‘Now I’ve got a lot of living to do’: Cystic Fibrosis sufferer who has defied his deadly disease for 47 years promised fellow suffers he would live life to the full to honour them
- Peter Oxford has cystic fibrosis and was told he would die before he turned five
- He is now 47 after beating the odds through life with the help of dance
- His group of patients made pact last one alive would live for the rest of them
- The last of them, his best friend Kirsty, died suddenly in 2013
- In a bittersweet twist of fate her death helped him meet his husband Andre
When he was 12 months old, doctors told Peter Oxford’s adoptive parents he wouldn’t live to see his fifth birthday.
Almost five decades later, the Sydney dance coach is celebrating his 47th birthday despite living with cystic fibrosis since he was a baby.
The entrepreneur defied a series of death sentences in his teens, 20s and 30s to become one of Australia’s oldest people living with the chronic disease.Mr Oxford as a baby when he was diagnosed with the deadly condition at 12 months
But his longevity is bittersweet as he watched a close-knit group of fellow patients he knew from childhood die one by one.
‘There were five of us originally, we met in Westmead Hospital as teenagers and we’d all hang out in one of our rooms at night after visiting hours were over,’ he told Daily Mail Australia.
‘Our conversations were always about what we would miss in life and we promised the last one left had to live for all of us.
‘I felt bad about hoping it would be me, but now I’ve got a lot of living to do because there’s a lot of people I promised.’
Mr Oxford defied the odds and became a dancer through his childhood to take his mind of the disease and stay fit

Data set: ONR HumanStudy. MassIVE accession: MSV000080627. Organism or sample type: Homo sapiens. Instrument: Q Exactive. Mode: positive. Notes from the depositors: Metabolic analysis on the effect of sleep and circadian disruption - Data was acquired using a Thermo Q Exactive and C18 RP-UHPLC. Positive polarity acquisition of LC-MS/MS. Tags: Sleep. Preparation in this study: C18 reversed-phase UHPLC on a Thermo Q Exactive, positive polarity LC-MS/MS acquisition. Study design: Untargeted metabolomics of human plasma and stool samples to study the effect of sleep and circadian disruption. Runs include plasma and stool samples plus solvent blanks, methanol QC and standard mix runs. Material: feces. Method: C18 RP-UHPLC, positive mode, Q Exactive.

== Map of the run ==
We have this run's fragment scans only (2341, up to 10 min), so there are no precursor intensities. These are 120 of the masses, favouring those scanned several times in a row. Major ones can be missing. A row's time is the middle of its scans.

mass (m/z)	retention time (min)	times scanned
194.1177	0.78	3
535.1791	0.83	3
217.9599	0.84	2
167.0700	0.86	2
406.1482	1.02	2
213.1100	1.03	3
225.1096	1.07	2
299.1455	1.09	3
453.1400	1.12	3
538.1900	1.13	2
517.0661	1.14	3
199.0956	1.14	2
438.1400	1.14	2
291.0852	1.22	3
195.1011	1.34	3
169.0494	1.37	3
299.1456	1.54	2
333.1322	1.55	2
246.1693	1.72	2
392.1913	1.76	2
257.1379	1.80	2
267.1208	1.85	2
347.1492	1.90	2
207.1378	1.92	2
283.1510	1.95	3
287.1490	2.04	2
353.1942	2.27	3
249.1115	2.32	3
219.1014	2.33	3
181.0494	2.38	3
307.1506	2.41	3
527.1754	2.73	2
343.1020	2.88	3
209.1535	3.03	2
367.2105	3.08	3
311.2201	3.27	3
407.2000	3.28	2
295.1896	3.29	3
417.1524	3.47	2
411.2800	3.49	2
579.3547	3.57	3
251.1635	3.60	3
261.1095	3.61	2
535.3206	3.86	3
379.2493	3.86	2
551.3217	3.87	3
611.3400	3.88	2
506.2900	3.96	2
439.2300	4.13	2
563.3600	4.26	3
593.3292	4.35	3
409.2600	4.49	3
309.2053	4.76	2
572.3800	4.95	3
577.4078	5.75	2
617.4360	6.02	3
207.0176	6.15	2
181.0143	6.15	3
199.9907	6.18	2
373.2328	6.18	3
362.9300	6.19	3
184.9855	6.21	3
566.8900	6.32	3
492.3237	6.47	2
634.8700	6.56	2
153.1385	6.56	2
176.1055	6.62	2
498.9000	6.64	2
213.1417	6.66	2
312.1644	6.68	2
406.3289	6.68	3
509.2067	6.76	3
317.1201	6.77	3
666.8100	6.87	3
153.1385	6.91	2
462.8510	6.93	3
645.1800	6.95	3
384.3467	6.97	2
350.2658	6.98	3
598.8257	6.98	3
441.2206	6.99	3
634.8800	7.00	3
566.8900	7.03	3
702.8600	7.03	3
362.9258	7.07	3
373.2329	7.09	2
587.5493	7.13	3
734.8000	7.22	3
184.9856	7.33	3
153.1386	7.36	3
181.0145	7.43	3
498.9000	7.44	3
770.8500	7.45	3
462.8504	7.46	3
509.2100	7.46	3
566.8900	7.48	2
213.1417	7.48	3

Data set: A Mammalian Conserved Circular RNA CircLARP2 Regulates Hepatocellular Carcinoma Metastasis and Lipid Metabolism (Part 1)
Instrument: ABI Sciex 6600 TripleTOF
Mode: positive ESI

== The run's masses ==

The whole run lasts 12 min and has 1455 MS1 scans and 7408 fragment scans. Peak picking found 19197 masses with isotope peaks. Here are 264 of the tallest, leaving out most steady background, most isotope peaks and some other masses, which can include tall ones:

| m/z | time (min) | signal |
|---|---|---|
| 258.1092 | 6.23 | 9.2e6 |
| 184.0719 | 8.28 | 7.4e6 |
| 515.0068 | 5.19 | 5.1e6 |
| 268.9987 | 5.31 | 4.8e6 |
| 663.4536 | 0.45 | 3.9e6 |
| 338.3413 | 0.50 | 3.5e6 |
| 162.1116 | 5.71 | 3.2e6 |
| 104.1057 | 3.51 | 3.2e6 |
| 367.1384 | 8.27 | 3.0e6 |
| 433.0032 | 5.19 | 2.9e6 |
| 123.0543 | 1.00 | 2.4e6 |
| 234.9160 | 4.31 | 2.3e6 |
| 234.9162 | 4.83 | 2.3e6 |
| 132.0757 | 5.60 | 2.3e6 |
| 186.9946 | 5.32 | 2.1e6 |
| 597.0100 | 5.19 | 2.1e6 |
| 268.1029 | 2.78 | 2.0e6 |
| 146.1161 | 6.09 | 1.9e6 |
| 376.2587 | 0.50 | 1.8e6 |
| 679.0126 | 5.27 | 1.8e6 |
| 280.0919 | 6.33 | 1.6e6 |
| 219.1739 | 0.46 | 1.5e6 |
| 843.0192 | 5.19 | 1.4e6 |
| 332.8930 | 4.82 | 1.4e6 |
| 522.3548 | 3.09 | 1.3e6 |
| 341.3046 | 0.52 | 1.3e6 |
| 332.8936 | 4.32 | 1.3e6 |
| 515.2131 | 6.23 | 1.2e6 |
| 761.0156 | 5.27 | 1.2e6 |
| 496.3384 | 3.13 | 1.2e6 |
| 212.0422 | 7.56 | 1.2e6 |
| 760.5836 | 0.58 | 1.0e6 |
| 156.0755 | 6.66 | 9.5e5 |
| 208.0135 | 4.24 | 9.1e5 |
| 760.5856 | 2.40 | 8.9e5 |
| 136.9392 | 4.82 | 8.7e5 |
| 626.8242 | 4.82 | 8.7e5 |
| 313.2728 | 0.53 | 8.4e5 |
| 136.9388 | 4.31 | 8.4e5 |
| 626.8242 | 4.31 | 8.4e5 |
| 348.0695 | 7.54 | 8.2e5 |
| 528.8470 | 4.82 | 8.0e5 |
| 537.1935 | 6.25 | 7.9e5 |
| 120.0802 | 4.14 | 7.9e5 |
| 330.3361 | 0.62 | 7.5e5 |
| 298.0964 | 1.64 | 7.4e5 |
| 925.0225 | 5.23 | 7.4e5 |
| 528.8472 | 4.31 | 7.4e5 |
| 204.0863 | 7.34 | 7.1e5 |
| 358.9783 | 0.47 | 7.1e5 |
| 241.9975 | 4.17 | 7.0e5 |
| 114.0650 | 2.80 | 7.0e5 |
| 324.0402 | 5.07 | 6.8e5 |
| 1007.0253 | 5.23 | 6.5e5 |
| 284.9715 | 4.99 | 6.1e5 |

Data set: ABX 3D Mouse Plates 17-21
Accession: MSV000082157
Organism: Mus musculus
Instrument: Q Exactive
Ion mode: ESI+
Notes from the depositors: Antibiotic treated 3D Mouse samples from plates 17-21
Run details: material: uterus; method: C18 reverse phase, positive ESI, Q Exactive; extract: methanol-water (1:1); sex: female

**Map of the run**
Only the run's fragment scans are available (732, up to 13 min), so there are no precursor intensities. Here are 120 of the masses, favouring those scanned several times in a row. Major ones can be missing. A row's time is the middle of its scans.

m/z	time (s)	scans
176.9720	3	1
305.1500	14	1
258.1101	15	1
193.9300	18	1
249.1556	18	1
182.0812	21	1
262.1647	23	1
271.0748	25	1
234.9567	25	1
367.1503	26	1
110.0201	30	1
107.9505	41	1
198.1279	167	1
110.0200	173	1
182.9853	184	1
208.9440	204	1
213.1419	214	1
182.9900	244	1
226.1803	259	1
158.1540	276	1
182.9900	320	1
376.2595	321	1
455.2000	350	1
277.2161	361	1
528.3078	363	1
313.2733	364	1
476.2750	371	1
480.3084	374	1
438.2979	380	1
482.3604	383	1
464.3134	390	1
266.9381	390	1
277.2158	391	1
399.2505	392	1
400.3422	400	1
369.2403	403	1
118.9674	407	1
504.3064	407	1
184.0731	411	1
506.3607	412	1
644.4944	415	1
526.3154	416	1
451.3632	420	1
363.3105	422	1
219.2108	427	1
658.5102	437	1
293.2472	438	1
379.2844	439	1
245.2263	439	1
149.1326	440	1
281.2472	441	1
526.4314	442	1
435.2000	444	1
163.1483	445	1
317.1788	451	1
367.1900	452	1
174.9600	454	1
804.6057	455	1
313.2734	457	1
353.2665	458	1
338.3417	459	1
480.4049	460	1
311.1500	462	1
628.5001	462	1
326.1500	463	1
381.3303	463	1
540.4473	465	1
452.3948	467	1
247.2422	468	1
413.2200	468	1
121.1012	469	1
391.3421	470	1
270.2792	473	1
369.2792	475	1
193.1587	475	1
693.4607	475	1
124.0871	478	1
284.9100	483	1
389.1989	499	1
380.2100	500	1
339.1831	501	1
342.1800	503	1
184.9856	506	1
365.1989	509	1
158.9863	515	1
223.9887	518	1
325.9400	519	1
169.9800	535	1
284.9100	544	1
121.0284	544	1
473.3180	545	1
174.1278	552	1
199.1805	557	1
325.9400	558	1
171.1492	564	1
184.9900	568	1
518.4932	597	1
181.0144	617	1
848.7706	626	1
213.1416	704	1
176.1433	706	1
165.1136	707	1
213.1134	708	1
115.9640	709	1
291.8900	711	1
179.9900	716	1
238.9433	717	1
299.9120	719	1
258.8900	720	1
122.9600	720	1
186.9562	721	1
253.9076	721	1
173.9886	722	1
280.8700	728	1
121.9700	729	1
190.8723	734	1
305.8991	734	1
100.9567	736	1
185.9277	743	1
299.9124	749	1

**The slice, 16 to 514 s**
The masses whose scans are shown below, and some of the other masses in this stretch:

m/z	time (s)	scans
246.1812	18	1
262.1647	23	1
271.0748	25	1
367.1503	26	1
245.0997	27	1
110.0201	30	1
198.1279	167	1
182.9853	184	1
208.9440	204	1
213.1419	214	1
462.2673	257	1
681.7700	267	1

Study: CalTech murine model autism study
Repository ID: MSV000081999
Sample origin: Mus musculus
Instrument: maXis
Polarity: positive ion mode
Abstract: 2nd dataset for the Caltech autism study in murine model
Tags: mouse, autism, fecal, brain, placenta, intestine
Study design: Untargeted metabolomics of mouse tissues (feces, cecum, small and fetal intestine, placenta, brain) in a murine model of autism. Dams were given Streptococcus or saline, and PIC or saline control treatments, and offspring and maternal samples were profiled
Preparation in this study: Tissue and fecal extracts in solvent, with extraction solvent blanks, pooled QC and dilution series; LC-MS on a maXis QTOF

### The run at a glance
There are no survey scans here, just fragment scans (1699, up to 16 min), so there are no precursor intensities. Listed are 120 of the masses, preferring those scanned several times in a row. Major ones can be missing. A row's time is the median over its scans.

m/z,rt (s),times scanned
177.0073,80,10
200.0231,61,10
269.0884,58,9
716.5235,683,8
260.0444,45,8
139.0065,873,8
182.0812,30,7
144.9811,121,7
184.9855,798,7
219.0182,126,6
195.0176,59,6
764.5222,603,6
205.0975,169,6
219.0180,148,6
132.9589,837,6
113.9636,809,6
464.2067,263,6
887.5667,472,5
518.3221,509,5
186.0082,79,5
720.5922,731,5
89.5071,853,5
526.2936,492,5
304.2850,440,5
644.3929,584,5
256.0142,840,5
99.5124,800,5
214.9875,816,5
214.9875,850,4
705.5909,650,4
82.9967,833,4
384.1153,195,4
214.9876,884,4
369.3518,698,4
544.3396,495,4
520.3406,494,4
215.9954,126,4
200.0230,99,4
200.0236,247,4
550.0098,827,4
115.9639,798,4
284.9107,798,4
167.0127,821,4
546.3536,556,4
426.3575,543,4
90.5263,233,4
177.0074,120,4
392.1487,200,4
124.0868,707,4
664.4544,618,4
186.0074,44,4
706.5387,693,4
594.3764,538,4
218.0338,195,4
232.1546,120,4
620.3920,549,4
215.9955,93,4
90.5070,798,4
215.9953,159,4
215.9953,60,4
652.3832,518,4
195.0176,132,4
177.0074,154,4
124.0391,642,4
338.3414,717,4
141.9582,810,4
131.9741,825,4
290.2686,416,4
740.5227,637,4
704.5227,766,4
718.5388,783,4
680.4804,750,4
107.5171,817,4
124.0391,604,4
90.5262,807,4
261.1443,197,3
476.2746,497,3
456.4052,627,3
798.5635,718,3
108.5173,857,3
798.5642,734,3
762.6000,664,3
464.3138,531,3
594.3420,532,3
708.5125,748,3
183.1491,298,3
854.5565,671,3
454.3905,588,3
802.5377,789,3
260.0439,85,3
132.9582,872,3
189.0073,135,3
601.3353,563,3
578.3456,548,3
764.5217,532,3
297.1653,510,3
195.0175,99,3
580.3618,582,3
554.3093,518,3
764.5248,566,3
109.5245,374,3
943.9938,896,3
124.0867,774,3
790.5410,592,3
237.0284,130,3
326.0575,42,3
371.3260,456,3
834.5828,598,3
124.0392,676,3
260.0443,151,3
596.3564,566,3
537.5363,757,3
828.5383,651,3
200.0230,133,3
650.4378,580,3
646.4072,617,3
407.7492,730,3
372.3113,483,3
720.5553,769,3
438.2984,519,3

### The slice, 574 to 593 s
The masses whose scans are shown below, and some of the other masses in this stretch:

Mr Oxford was the first Australian to win the American Dance Championships and after his career ended he became a celebrated dance coach
The last one was his best friend since he was seven years old, Kirsty, who died suddenly in June 2013 while he was overseas, and didn’t find out until days later.
Mr Oxford was the first Australian to win the American Dance Championships and after his career ended he became a coach and in 1994 founded Showcase, Australia’s first national dance competition.
Hours after he discovered his lifelong friend was dead, he was due to host the Las Vegas Dance Awards red carpet.
‘I had to interview all these Hollywood celebrities live on air and act like nothing happened,’ he said.
‘I look at the photos today and can’t believe I found out she died just a few hours earlier.’
But he knew Kirsty would have wanted him to carry on and not let anyone down, so he held it together through the event.
‘I had to stay strong for everyone else and look strong, you can’t break down because if you break down I think that’s the end of you,’ he said.
‘We nearly lost her when she had a heart and lung transplant in 2007 so getting those extra six years with her was a bonus, and she knew that as well.’
Having missed Kirsty’s funeral and having no time to grieve, Mr Oxford couldn’t face coming back to Sydney to reality, so he jumped on a plane to Berlin.
‘I had to go back to a happy place, I needed to get away from everything and just reset before I could come home and deal with it,’ he said.
‘When I got on the plane to Germany my life changed, but I didn’t know it yet.’
While he was there he met an Air Berlin flight attendant named Andre who would become his defacto partner, and is convinced it was Kirsty’s doing.
‘Neither of us were supposed to be there, but she always told me she was going to find me someone, and in the end she did,’ he said.